3 things to consider when yoga is your business
3 things to consider when yoga is your business: Rebecca Milnes shares three strategies to help you grow the yoga business of your dreams
1. What’s your magic?
You are unique and glorious in your own mind-blowing way. Let that sink in. Nobody else is you. Nobody else can teach yoga the way you do.
But how on earth do you communicate your unique ‘specialness’ to the masses in an authentic way? After all, there are many yoga teachers out there.
In ‘brand land’, it’s referred to as a 'USP' or 'unique selling point’; I prefer to call it your 'Unique Special Power'.
When overwhelm sets in and you’re reflecting on how to ‘stand out’ without the dreaded ego or fear of being seen creeping in, I consider the line from the movie, Cloud Atlas:
“My life amounts to no more than one drop in a limitless ocean. Yet what is any ocean, but a multitude of drops?”
I have found that the quickest route to identifying your ‘magic’ is to consider what lit you up as a child.
For me it was dance, animals and writing — which might not exactly help me to achieve my Q1 business goals, but it does shed light on my unique magic. It tells me important information. I loved movement as a form of expression – that tells me I’m creative. I loved animals dearly, so I recognise that I’m both sensitive and empathic, so I need to work in a gentle and intuitive way. I loved to write and give out advice to friends even as a young girl – so now I do that often in my business, via blogs, articles and consultations.
So take some time to meditate and really find your magic, your true nature.
2. Do one thing really well
The world of online marketing and social media is overwhelming; I often find that my clients seem overwhelmed and conflicted by marketing.
They say things like:
“I feel I need to be visible and engaging with my community every day but I don’t have the time”.
I can hear exasperation in their usually calm voices when they share:
“I have the skills to de-stress and meditate but don’t know how to market in a spiritually harmonising way”.
Newsletters, Instagram, online booking systems, online course content and membership areas…aagh! There’s so much to navigate, it’s not exactly Zen!
My advice? Firstly, pause and take a breath. You don’t have to do every single thing and all at once. Relax yogi, you’ve got this!
Pick one thing that you actually enjoy and let that be your marketing strategy. Simply stop the striving and trying to take on everything.
Choose one thing and do it really well. By executing one simple thing consistently you will see transformation in your business, but you do need to be disciplined about it. So, say that you love to write, you could commit to writing a blog every single week.
Then post it absolutely everywhere, upload it to your website, email your students, post it to social media and upload it to relevant online platforms. This will build authority, inform your newsletter content and also allow your students and community to get to know you better. Do that one thing consistently for six months and you will see an improvement in your reach.
3. Know your audience
So often yoga teachers fall into the trap of thinking all students are looking for a similar experience or that you have to be accessible to a wide audience.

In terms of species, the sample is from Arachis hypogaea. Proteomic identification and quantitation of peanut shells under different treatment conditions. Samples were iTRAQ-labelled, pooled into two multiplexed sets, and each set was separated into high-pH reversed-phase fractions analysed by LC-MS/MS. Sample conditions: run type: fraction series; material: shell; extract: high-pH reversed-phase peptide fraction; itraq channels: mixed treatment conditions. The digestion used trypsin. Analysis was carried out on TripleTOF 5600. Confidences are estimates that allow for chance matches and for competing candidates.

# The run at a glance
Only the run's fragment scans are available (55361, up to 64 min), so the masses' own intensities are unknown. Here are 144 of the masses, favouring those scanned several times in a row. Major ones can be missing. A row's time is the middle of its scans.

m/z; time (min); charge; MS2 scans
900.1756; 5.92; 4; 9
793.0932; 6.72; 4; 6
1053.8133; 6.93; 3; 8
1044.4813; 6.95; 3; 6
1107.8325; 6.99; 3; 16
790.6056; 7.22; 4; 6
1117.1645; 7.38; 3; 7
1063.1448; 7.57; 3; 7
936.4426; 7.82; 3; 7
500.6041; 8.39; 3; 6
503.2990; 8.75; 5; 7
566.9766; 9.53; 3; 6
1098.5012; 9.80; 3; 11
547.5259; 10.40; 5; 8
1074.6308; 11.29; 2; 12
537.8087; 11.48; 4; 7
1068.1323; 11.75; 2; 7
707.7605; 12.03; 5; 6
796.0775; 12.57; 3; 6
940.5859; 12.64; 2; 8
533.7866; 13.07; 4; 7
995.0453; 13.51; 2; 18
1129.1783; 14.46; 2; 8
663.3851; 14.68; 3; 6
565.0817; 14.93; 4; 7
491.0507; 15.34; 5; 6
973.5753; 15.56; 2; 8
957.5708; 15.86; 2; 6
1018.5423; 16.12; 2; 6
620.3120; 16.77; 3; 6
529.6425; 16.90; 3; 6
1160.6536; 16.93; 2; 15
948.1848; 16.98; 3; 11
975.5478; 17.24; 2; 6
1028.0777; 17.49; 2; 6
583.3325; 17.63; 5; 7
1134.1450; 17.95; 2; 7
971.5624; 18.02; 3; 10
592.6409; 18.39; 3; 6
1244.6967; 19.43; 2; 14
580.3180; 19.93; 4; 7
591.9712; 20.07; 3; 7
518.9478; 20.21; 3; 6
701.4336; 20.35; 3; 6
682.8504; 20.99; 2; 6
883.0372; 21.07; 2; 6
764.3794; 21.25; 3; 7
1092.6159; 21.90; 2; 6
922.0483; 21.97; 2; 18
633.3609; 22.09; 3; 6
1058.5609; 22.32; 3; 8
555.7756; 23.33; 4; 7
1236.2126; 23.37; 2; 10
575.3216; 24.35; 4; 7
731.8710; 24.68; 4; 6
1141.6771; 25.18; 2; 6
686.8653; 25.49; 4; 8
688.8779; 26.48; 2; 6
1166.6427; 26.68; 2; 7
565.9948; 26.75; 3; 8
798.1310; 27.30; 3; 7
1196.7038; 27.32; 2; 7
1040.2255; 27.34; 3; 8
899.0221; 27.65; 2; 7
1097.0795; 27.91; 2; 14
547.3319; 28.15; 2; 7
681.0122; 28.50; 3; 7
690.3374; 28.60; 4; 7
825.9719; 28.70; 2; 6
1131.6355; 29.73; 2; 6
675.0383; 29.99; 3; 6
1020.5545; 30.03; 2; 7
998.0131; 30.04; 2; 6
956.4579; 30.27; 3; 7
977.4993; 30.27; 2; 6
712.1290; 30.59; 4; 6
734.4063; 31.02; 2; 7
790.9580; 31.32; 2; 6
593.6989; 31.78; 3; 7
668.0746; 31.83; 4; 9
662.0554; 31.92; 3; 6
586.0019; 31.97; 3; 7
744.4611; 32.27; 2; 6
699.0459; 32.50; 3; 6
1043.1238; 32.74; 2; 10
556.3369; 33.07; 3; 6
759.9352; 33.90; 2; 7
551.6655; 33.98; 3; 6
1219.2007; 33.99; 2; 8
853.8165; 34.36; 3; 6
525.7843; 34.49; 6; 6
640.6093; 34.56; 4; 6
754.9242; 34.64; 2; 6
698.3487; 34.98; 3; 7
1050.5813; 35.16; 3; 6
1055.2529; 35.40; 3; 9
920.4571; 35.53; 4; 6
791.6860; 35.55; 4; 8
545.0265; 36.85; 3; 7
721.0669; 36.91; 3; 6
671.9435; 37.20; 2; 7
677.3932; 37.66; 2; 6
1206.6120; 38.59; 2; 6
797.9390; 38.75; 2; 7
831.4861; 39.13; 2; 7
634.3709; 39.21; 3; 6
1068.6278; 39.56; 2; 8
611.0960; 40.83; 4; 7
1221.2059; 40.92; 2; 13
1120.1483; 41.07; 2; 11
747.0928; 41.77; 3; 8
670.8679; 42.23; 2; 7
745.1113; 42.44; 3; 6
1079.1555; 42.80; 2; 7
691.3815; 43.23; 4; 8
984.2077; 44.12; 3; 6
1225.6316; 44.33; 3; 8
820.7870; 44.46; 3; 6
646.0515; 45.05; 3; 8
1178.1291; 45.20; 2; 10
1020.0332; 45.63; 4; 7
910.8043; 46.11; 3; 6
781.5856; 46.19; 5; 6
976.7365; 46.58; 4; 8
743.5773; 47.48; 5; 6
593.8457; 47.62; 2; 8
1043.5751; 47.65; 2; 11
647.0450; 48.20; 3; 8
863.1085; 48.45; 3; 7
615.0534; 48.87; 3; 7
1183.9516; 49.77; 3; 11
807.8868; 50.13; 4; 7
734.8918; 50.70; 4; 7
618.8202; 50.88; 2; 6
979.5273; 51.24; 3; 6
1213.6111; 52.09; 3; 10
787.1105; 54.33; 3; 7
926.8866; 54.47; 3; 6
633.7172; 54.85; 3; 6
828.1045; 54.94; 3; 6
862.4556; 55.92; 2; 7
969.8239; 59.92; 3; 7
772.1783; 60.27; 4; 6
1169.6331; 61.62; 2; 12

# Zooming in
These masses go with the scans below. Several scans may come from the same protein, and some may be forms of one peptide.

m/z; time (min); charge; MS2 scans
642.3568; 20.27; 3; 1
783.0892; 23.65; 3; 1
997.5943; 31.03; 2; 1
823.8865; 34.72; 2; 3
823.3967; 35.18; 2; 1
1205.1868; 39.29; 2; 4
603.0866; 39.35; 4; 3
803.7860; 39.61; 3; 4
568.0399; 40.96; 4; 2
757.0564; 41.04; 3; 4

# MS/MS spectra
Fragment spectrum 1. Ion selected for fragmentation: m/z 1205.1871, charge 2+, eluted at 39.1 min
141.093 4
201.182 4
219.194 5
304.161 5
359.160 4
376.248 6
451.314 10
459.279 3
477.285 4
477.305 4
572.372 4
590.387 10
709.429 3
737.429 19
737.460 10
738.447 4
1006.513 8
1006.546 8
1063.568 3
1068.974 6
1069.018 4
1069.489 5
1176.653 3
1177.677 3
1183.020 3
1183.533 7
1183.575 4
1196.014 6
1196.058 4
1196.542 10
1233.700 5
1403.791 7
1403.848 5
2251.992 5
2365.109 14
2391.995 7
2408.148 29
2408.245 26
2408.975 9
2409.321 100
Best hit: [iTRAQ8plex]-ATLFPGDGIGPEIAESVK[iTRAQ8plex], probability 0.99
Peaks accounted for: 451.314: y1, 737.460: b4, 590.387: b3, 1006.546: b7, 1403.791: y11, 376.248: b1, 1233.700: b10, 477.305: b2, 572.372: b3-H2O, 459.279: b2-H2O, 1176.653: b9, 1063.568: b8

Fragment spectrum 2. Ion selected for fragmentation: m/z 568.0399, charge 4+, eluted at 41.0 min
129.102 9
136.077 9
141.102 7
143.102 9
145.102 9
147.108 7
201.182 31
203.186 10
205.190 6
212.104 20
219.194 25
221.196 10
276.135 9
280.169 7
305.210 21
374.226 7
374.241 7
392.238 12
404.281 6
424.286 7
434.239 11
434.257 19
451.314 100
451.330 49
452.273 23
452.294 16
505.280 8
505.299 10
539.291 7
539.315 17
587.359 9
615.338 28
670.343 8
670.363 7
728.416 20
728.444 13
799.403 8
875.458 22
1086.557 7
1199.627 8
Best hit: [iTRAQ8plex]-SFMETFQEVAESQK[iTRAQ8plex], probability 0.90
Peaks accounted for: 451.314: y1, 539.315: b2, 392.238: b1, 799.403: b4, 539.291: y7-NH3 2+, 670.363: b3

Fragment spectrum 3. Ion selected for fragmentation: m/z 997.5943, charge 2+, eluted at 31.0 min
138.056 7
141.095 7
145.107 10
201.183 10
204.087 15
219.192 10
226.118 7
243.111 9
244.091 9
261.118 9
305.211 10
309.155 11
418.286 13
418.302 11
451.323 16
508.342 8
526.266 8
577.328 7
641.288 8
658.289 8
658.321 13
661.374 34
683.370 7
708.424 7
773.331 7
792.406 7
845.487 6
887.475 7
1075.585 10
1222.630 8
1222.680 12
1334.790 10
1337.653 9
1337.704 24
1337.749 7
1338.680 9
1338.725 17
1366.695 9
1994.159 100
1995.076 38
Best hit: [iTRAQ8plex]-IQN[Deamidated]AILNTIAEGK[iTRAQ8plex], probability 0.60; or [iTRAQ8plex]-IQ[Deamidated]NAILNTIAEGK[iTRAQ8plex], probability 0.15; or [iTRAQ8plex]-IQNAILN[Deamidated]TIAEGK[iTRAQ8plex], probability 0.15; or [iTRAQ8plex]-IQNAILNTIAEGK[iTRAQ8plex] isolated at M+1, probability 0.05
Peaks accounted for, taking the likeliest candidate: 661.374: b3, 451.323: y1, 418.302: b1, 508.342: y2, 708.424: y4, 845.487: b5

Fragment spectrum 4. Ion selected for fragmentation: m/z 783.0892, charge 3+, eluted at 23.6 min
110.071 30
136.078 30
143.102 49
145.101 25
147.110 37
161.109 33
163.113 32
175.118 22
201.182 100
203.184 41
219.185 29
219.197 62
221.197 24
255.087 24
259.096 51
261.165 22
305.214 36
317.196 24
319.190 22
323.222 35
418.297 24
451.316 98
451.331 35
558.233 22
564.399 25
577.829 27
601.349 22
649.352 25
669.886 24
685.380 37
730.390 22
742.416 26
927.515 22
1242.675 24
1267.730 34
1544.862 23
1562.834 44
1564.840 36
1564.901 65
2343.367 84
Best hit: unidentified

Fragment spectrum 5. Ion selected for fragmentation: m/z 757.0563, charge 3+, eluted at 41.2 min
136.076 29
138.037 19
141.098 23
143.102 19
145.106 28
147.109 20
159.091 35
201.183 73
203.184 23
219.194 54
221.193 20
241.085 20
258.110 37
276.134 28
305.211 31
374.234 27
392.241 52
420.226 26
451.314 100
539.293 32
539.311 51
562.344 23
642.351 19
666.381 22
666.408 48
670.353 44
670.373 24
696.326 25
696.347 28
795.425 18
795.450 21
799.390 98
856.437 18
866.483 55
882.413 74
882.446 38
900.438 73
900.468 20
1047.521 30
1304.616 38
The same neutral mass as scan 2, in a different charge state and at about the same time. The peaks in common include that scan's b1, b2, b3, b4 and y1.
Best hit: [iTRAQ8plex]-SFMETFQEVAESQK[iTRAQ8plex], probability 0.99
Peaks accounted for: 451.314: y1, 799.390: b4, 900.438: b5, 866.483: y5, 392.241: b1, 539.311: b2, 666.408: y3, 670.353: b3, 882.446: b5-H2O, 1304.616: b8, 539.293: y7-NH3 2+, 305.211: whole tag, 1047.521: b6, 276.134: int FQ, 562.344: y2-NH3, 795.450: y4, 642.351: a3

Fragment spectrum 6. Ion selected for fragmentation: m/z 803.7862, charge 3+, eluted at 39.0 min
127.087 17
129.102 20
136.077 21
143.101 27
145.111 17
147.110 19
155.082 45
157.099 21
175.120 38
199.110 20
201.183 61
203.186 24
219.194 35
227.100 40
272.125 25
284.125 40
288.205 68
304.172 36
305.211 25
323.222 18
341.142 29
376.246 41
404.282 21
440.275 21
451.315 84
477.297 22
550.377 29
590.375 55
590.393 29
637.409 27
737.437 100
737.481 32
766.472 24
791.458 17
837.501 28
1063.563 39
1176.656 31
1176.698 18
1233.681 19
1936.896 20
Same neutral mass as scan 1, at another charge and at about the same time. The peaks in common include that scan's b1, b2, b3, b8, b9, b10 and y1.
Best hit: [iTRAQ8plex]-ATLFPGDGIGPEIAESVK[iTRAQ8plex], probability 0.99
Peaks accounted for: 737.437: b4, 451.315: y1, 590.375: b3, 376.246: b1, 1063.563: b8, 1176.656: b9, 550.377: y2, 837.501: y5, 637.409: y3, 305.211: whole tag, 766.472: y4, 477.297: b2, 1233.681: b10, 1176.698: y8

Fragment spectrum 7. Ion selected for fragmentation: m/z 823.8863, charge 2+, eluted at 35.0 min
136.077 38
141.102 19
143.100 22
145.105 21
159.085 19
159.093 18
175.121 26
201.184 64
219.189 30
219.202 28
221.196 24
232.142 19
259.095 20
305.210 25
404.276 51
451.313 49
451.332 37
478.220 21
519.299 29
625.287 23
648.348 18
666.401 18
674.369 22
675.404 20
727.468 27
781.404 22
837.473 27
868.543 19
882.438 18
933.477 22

Of course, it is a noble trait to want to be inclusive and accessible, but honestly, if you want to run a sustainable yoga business or studio that supports you long-term, you really need a target market that you understand. It can often be scary to limit your yoga to a niche market.
Perhaps you feel you know your audience already and they fall into the general category of ‘stressed out’ and simply wanting to stretch or they’re looking for self-growth or community. And yes, those things are probably true, but in my experience it helps to become really specific about your student’s profile. When I work with my clients (yoga teachers and coaches) to build their brand identity and website, they say things like:
“My students are 30-45, female, live locally and enjoy the feeling of care and calm in my classes”.
This doesn’t really get to the heart of your market, to know who you want to attract, it’s more like who comes to you currently. I give my clients homework to create their ‘ideal client avatar’. The new version might sound something more like this:
“Sara is 31, living with her partner Dan and labrador, Plum, in Leeds. Sara loves to walk in the woods and has her own sustainable floristry business; she is time poor and stressed out. She comes to yoga to relax but has been considering doing her yoga teacher training and also wants to have the freedom to travel in future.”
This profile may seem weirdly specific but if you dig a little deeper you will see that this profile gives you some great insights.
Sara is adventurous and loves to meet new people. She will love the retreats that you run to exotic locations, she is also looking to further her yoga study and may be interested in your mentoring services. By imagining Sara and describing her as a real person you can then focus all of your communications as though you are speaking directly to her.
Where does she hang out? What does she drink? Green tea? Chai latte?
Where does she spend time, what does she love to do? What are her pain points? What problem of hers can you solve? By really focusing on ‘Sara’ and marketing to her exclusively (even though she’s not real!) you become really specific and you will attract a tribe of suitable clients who you love teaching and who love and value you!
So there you have it! My three top tips of things you should consider when yoga is your business.